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FLEXO Magazine : April 2009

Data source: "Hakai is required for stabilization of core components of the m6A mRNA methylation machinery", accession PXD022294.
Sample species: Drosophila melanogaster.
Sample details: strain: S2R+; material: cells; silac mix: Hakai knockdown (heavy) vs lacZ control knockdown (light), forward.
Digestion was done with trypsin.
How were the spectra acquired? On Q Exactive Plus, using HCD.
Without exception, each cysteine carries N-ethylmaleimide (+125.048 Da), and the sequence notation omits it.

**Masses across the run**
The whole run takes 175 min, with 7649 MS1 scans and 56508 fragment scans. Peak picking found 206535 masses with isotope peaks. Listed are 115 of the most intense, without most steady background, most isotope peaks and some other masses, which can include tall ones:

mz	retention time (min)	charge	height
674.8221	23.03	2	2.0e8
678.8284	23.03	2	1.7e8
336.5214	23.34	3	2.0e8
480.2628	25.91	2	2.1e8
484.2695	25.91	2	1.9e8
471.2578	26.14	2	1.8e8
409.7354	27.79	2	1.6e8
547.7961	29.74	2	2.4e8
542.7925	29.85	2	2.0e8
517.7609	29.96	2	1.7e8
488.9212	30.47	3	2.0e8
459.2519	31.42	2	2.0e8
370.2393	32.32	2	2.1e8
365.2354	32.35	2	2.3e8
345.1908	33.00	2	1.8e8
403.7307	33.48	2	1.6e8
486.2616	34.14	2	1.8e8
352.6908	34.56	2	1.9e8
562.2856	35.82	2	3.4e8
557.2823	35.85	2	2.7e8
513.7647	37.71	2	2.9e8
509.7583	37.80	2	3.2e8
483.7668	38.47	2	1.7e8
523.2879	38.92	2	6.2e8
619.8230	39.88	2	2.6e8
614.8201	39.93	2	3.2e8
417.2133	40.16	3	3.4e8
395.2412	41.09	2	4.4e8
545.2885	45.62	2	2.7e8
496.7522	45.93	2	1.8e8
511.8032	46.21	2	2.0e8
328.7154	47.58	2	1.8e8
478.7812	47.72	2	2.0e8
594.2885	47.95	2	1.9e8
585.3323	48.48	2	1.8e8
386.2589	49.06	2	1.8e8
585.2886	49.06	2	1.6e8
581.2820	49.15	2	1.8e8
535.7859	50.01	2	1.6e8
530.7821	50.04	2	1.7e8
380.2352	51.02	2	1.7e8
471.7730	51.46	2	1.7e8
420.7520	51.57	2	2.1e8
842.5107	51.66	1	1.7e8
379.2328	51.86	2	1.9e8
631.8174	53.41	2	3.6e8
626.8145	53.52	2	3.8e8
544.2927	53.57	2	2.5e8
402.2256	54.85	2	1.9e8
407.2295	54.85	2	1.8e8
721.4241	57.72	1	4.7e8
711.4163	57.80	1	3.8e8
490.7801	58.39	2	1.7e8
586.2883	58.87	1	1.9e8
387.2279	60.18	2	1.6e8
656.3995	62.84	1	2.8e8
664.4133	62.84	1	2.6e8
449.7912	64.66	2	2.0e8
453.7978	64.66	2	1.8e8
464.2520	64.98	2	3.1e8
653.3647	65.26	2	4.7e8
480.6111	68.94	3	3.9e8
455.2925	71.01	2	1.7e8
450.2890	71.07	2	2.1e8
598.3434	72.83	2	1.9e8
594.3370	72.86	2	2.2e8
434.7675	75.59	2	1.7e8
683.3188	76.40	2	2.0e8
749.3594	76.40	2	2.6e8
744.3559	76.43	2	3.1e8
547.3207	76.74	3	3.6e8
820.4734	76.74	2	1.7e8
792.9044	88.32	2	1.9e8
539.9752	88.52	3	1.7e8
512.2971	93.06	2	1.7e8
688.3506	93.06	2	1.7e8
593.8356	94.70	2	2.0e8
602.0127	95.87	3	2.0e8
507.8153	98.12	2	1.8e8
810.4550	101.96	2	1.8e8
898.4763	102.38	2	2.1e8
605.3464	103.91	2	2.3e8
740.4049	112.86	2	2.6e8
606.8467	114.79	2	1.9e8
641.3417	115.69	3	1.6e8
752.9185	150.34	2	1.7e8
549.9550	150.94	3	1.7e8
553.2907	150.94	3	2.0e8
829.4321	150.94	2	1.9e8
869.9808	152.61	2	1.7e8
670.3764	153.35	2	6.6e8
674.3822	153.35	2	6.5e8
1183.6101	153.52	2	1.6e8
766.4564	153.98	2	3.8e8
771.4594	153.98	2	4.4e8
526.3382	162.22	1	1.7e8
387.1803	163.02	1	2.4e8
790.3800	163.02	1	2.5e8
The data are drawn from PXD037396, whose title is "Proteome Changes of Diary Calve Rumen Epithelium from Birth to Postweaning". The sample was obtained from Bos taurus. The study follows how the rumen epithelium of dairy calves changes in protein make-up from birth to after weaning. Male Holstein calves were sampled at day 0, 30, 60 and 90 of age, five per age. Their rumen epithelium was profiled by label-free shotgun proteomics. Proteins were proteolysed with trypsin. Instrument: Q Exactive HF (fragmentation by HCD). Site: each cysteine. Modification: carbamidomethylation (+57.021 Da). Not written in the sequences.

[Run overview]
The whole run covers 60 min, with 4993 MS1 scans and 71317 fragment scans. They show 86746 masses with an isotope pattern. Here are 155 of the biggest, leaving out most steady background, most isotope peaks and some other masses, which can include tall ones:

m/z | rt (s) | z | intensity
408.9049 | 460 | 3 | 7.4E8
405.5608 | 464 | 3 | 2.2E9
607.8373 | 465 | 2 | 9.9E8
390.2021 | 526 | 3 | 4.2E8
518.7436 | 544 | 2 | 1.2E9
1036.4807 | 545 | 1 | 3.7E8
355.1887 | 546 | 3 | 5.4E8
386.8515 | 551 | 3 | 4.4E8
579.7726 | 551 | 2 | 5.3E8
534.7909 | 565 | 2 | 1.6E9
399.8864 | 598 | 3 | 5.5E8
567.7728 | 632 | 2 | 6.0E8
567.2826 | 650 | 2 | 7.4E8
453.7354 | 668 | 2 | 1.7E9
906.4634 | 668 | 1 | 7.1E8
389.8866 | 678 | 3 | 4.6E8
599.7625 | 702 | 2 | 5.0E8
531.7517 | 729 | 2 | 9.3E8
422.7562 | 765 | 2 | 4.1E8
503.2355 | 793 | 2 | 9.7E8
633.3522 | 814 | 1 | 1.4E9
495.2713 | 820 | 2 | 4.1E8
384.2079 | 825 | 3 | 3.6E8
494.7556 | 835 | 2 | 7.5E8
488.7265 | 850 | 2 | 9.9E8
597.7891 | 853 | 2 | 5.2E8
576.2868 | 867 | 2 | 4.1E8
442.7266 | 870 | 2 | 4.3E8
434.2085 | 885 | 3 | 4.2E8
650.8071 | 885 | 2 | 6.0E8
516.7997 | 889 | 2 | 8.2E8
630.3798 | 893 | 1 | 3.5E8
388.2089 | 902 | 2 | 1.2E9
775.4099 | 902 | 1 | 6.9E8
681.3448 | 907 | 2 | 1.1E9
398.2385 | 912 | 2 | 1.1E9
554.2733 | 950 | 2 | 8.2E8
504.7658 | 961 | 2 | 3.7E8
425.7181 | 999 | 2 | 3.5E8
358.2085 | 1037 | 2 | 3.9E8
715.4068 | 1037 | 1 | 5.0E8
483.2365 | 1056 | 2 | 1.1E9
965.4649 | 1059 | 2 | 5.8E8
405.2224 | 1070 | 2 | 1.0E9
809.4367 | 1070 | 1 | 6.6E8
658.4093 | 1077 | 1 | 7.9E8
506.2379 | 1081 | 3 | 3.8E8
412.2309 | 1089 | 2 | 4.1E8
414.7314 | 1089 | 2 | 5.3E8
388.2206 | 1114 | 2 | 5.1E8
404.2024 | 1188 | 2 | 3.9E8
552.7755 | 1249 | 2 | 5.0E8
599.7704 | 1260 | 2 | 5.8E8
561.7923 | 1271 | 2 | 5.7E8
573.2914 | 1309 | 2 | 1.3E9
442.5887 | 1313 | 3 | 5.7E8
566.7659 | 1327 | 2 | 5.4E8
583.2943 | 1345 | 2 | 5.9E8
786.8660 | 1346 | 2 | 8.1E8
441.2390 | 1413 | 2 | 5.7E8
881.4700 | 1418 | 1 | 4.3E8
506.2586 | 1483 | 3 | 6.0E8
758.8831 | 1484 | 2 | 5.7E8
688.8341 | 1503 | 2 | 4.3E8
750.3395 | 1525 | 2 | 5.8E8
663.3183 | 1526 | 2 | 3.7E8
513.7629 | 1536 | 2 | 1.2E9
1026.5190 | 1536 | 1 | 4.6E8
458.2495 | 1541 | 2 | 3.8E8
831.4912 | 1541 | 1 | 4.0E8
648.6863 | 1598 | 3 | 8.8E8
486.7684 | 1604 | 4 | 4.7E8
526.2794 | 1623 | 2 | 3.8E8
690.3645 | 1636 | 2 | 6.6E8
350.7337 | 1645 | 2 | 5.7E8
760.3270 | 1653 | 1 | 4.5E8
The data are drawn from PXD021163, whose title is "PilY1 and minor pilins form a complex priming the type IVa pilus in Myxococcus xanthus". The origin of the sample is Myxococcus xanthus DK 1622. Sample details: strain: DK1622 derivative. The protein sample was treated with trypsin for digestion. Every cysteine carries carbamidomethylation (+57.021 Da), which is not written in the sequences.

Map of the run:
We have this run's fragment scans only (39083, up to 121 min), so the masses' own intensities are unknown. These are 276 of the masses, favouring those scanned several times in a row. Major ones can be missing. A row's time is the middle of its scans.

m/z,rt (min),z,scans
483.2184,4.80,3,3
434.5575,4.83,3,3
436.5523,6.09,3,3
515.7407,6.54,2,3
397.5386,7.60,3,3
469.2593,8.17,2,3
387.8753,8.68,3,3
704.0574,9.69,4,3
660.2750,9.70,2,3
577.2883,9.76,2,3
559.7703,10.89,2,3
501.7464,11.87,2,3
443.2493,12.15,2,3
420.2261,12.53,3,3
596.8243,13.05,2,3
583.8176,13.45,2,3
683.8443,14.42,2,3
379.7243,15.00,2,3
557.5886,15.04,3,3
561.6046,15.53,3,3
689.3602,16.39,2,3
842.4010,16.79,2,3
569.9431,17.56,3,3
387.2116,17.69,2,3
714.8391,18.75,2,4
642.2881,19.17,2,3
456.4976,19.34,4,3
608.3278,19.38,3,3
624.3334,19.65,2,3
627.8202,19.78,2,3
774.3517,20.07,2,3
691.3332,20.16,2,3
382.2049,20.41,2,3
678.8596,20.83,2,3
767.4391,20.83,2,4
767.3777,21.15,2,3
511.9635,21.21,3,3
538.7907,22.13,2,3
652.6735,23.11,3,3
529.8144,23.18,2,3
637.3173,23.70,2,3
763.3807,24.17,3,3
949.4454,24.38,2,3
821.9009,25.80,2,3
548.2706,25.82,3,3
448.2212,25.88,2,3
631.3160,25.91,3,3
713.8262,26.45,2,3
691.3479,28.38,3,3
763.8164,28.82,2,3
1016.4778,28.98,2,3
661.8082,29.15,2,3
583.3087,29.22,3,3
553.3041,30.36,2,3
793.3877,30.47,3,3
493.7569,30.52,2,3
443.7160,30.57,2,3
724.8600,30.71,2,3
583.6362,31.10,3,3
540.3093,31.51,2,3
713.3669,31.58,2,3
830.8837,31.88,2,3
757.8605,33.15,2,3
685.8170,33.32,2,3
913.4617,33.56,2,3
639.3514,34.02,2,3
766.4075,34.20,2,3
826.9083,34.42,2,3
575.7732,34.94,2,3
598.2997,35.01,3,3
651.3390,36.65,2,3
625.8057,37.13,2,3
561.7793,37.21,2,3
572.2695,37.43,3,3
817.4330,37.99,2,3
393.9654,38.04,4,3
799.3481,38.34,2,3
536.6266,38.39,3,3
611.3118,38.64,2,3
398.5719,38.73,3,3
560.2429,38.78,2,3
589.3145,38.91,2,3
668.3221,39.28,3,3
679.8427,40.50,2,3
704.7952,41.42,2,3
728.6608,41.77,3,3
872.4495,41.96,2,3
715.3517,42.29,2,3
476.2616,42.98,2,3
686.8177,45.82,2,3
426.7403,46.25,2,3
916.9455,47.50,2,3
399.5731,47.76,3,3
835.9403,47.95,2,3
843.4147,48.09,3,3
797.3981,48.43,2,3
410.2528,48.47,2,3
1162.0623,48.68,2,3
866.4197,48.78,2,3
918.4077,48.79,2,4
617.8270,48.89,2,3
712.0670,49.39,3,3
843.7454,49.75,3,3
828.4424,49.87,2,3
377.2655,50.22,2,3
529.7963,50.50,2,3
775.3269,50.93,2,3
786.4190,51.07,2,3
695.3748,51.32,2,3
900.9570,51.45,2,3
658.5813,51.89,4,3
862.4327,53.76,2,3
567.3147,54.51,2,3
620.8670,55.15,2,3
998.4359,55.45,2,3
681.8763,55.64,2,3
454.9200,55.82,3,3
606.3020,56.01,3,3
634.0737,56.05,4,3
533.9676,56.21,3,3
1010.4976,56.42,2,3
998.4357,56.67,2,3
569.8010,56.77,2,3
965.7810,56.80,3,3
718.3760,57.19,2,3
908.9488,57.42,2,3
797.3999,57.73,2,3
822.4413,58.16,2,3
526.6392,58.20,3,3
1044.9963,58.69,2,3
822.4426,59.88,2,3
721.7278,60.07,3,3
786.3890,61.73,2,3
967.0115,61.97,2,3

TECHNOLOGIES & TECHNIQUES of component present and is measured by the data system in a process called integration. To calculate this area, the data system must also accurately determine the baseline under the peak. The peak areas for the standard are stored in the PC and used to calculate the amount of each solvent identifi ed in your samples. IMPORTANCE OF OPERATOR REVIEW In order to check that a GC is performing properly, the opera- tor must inject a known sample. The easiest way of doing this is to inject the same standard that was used to initially set up the data system. This is called a check standard. Operator review of check standard results is important. Both the actual chromatogram and the component identities and areas in printed report should be reviewed. Remember that the data system can only report what it sees and is not able to identify or integrate the peaks correctly if there is a problem or the GC analysis conditions change. On the other hand, the operator can see if there is a problem with the check standard data if he or she knows what to look for. If, after careful review, the check standard results show no problems, you will be able to trust your unknown sample results. Always correct any GC problems before proceeding to analyze samples. REVIEW YOUR RESULTS Review the check standard and sample runs by looking for the following: • Correct component identity/retention times match. • Stable detector output signal/baseline drift. • Off -scale detector response. • Reported peak areas and amounts. COMPONENT IDENTITY Your check standard chromatogram should match the refer- ence chromatogram. If there are 12 components in the standard, all 12 peaks should be present in your current check standard in- jection. Missing peaks in check standard runs indicate a problem that should be corrected before running samples. Review your check standard chromatogram for extra peaks. Sample identity and the reported amounts can be adversely af- fected if unknown extra peaks are present. Unknown or “ghost” peaks can interfere with your sample results. Run a system blank (no injection) or an empty sample vial (sample blank) and check the chromatogram for the appearance of extra peaks. NEGATIVE BASELINE DRIFT A common chromatograph data problem is caused by negative baseline drift. Note in Figure 3a how the detector signal is drift- ing down for the fi rst one-third of the chromatogram and then becomes perfectly fl at in the last two-thirds. This fl at section of the chromatogram indicates that the signal has indeed gone off - scale, or below the detector zero. The bottom part of the area for all of the peaks in the last two-thirds of the chromatogram has not been collected and your report will show lower-than-actual sample amounts for these peaks. POSITIVE BASELINE DRIFT If the detector signal or baseline shows excessive positive drift as in Figure 3b, this may indicate a column or system problem. This should be corrected before running sample for analysis. Positively drifting detector signals will make it very diffi cult for the data system to draw the correct baseline under any peaks riding of the upslope of the detector signal. Integrated areas for these peaks will usually be too large, resulting in incorrect high sample amounts. FIGURE 2. Chromatogram of a solvent standard used as a reference. 32 FLEXO APRIL 2009 www. f le xography. org